Finally, Summers thought it was a problem that roughly 90 percent of Harvard seniors were graduating with honors. The Ivy League considers itself a bastion of meritocracy. But, as Summers understood, Harvard's shameless grade inflation mocks that pretense. By giving almost everyone very high grades, Harvard promotes the fiction that virtually all of its graduates are academic superstars--and obscures those who actually are. Worse, it punishes those less exalted universities naive enough to believe that a mediocre student deserves a C. As a result, students with honest transcripts find themselves at a disadvantage when competing for jobs or graduate school.

But, for professors, giving everyone absurdly high grades is the path of least resistance. The last thing an academic wants is angry students showing up at her office door, trying to appeal their grades. Far easier to preemptively capitulate, which seems to be what the Harvard faculty thought Summers would do as well.

Even more than professors, one might have expected Harvard students to rebel against Summers's crusade against grade inflation. But they didn't. In fact, despite all the news reports about how controversial Summers was at Harvard, he doesn't seem to have been that controversial among students at all. An online poll found that only 19 percent of undergraduates believed Summers should resign. A New York Times Magazine profile noted that virtually "every student who has actually had contact with Summers has come away liking him." And, while the faculty passed a no-confidence vote against him last year, graduate students in the arts and sciences rejected one. One wonders, in fact, what might happen if Harvard students were given the chance to vote no-confidence in their professors.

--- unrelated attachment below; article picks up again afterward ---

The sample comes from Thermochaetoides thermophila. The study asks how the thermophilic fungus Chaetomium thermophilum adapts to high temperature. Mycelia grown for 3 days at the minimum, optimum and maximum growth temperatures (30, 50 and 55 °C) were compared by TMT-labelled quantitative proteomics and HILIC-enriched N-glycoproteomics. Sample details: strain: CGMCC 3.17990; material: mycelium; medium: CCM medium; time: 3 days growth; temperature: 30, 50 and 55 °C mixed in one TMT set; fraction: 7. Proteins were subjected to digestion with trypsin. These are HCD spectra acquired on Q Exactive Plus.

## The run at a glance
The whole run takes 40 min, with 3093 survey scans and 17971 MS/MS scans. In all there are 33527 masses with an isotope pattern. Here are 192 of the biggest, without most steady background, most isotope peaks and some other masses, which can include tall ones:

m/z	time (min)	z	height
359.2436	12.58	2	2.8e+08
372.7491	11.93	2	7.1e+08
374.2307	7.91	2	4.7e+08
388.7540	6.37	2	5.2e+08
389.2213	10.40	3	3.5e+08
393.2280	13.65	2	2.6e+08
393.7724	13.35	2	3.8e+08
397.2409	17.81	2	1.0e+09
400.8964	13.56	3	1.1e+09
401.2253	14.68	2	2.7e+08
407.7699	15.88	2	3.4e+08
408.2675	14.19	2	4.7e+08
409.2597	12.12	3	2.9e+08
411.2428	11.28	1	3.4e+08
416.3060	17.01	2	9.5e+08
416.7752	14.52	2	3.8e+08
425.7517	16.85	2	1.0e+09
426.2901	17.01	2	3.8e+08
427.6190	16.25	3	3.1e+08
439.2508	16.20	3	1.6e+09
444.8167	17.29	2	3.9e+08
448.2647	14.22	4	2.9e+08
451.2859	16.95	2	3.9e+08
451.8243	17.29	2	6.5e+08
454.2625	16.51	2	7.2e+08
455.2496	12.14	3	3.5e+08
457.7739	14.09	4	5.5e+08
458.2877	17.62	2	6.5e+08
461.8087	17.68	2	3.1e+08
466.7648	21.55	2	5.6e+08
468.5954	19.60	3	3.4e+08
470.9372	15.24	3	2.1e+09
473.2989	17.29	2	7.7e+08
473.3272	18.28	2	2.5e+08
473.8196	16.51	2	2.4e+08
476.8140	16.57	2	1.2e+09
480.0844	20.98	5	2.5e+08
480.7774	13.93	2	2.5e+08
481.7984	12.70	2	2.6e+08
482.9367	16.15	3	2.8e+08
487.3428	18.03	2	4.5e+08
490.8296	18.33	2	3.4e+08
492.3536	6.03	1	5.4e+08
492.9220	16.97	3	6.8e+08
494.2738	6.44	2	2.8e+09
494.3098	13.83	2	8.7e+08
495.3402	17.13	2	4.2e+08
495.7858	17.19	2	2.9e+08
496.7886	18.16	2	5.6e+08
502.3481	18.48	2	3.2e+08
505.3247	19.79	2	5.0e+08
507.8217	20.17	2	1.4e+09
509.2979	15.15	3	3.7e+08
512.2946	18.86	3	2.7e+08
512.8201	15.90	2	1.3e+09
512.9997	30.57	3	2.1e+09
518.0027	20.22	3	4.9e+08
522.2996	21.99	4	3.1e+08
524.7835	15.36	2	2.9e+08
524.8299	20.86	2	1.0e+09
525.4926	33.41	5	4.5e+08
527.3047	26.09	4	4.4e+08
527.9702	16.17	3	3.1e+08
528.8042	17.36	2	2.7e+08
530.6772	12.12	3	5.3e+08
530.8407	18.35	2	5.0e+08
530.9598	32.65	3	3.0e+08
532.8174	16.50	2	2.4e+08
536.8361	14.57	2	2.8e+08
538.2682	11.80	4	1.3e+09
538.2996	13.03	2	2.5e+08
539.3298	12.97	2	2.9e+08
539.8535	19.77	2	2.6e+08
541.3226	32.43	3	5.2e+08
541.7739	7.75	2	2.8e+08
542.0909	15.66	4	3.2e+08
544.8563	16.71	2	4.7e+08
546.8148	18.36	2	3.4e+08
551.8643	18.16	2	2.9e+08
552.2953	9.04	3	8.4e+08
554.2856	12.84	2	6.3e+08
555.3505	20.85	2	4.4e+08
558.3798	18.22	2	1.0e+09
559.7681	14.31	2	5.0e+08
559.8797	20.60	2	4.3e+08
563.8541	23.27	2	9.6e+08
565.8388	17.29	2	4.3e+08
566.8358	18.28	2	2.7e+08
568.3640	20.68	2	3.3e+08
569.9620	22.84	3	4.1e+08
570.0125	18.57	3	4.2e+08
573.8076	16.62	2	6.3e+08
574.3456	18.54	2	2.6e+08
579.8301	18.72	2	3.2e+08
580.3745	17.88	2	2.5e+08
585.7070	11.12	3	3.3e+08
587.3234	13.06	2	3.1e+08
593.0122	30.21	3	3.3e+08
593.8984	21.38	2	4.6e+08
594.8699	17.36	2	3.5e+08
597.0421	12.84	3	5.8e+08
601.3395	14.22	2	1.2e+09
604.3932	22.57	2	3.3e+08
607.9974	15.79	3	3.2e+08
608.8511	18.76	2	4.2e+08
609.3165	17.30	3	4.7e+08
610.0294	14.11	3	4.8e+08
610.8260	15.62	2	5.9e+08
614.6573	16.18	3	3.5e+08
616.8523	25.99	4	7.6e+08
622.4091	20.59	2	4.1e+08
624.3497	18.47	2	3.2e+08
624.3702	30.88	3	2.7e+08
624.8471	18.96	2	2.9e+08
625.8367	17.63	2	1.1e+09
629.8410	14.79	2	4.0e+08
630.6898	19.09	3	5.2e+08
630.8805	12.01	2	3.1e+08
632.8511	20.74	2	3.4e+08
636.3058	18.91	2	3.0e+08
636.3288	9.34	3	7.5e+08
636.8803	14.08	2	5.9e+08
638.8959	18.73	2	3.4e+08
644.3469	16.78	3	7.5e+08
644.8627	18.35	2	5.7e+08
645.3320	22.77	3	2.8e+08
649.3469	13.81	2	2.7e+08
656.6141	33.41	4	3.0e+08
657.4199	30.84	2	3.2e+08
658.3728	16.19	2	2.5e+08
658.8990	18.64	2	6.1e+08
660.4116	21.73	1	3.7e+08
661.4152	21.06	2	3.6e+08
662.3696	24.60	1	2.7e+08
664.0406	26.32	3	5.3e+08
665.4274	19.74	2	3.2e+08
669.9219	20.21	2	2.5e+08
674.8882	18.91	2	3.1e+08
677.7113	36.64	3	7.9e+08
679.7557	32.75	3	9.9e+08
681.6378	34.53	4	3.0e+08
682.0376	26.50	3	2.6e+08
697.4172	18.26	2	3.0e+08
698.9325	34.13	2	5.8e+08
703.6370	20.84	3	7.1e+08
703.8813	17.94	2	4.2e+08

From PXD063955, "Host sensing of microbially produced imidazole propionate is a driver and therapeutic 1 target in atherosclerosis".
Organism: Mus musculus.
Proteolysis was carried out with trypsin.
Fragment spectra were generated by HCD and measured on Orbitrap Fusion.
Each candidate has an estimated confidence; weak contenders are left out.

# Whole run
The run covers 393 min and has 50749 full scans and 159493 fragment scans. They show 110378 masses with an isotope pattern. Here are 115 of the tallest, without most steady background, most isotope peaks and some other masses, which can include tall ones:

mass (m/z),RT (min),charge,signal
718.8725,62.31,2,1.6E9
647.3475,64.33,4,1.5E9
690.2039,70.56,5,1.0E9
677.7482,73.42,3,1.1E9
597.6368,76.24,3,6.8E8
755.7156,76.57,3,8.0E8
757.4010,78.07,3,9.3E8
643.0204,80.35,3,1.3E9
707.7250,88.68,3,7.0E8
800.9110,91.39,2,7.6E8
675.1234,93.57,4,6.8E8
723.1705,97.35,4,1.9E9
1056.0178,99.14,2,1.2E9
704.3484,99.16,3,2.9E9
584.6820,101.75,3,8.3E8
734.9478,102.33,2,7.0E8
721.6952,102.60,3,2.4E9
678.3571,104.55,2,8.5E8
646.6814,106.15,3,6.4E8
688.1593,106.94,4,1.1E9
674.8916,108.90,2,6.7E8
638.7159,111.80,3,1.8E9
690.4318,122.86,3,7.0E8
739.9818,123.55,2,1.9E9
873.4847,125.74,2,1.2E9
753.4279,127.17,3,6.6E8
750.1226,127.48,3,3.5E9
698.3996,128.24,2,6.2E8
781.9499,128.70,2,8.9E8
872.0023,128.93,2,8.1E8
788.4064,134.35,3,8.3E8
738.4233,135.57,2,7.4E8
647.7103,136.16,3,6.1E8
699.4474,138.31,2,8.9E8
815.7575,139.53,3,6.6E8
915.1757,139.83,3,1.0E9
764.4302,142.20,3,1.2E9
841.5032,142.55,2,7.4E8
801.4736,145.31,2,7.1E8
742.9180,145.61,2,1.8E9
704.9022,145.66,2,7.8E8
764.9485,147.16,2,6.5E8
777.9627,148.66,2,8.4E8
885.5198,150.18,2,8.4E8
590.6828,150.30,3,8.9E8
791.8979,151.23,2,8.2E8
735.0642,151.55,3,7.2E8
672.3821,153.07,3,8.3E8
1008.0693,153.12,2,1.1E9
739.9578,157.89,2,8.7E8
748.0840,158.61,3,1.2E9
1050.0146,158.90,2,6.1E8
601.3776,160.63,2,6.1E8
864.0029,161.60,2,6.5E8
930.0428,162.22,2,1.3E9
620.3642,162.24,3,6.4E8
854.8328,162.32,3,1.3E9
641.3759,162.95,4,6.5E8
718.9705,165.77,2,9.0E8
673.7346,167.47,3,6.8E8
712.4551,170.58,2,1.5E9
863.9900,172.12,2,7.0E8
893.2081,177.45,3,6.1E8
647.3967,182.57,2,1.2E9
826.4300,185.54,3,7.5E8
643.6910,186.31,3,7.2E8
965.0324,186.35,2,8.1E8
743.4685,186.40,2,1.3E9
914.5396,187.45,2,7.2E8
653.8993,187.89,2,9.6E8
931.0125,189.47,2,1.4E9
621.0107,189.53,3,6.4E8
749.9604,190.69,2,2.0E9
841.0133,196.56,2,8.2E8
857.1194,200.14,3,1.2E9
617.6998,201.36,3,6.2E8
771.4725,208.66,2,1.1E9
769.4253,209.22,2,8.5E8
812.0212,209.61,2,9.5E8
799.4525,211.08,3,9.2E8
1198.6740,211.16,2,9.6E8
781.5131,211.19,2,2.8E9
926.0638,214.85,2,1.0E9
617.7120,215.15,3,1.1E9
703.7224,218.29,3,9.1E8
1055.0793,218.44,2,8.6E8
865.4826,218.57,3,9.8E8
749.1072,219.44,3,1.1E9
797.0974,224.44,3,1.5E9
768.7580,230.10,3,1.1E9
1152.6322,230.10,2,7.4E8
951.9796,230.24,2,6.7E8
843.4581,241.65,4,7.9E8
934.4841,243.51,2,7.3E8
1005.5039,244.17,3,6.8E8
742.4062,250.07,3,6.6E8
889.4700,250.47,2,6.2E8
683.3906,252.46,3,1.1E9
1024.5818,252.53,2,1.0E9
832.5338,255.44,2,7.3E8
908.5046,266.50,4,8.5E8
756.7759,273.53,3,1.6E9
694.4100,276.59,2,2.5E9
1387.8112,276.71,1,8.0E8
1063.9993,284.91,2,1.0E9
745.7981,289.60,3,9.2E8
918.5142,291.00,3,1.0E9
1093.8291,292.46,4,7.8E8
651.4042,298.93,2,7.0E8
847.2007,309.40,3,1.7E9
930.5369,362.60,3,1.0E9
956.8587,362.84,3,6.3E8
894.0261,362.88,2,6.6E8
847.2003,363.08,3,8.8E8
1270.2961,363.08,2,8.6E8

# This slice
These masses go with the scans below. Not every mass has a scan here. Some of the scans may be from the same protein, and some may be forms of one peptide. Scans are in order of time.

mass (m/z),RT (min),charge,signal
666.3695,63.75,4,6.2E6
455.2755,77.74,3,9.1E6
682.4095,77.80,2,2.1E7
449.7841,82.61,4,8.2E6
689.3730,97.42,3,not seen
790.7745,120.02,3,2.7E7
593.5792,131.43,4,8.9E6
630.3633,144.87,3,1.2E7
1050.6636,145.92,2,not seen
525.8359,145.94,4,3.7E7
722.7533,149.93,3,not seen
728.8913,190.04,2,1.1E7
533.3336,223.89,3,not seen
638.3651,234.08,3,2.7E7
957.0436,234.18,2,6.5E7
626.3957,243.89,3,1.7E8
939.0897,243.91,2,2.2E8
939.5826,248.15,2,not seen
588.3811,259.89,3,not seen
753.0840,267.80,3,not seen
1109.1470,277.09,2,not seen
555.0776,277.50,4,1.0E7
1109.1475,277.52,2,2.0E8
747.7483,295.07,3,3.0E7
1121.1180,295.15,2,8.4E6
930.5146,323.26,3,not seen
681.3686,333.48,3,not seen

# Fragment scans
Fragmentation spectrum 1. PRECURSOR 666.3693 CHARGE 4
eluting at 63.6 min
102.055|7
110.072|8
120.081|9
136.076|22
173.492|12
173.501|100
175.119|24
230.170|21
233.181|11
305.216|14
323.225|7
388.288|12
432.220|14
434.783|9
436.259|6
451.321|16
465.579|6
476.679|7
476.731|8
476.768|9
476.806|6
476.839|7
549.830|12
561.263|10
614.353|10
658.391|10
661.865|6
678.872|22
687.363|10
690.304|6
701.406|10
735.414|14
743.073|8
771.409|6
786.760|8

Perhaps none of this really matters. In this era of conservative power, in which politicians are more likely to run against America's top universities than to learn from them, Harvard is largely irrelevant. But that was part of Summers's project: to challenge the narcissism that makes Harvard easy to ignore. It's why he has made it easier for students to participate in ROTC. It's why he waived tuition for families making less than $40,000 a year. It's why he wanted professors to do useful research and students to learn basic knowledge. As one of the few contemporary college presidents who tried to turn liberal ideals into government policy, rather than just opining about them from the ivory tower, he wanted Harvard to serve the nation, not merely itself. And, when Harvard hired him five years ago, that's what it said it wanted, too. Now we know the truth.

This article originally ran in the March 6, 2006, issue of the magazine.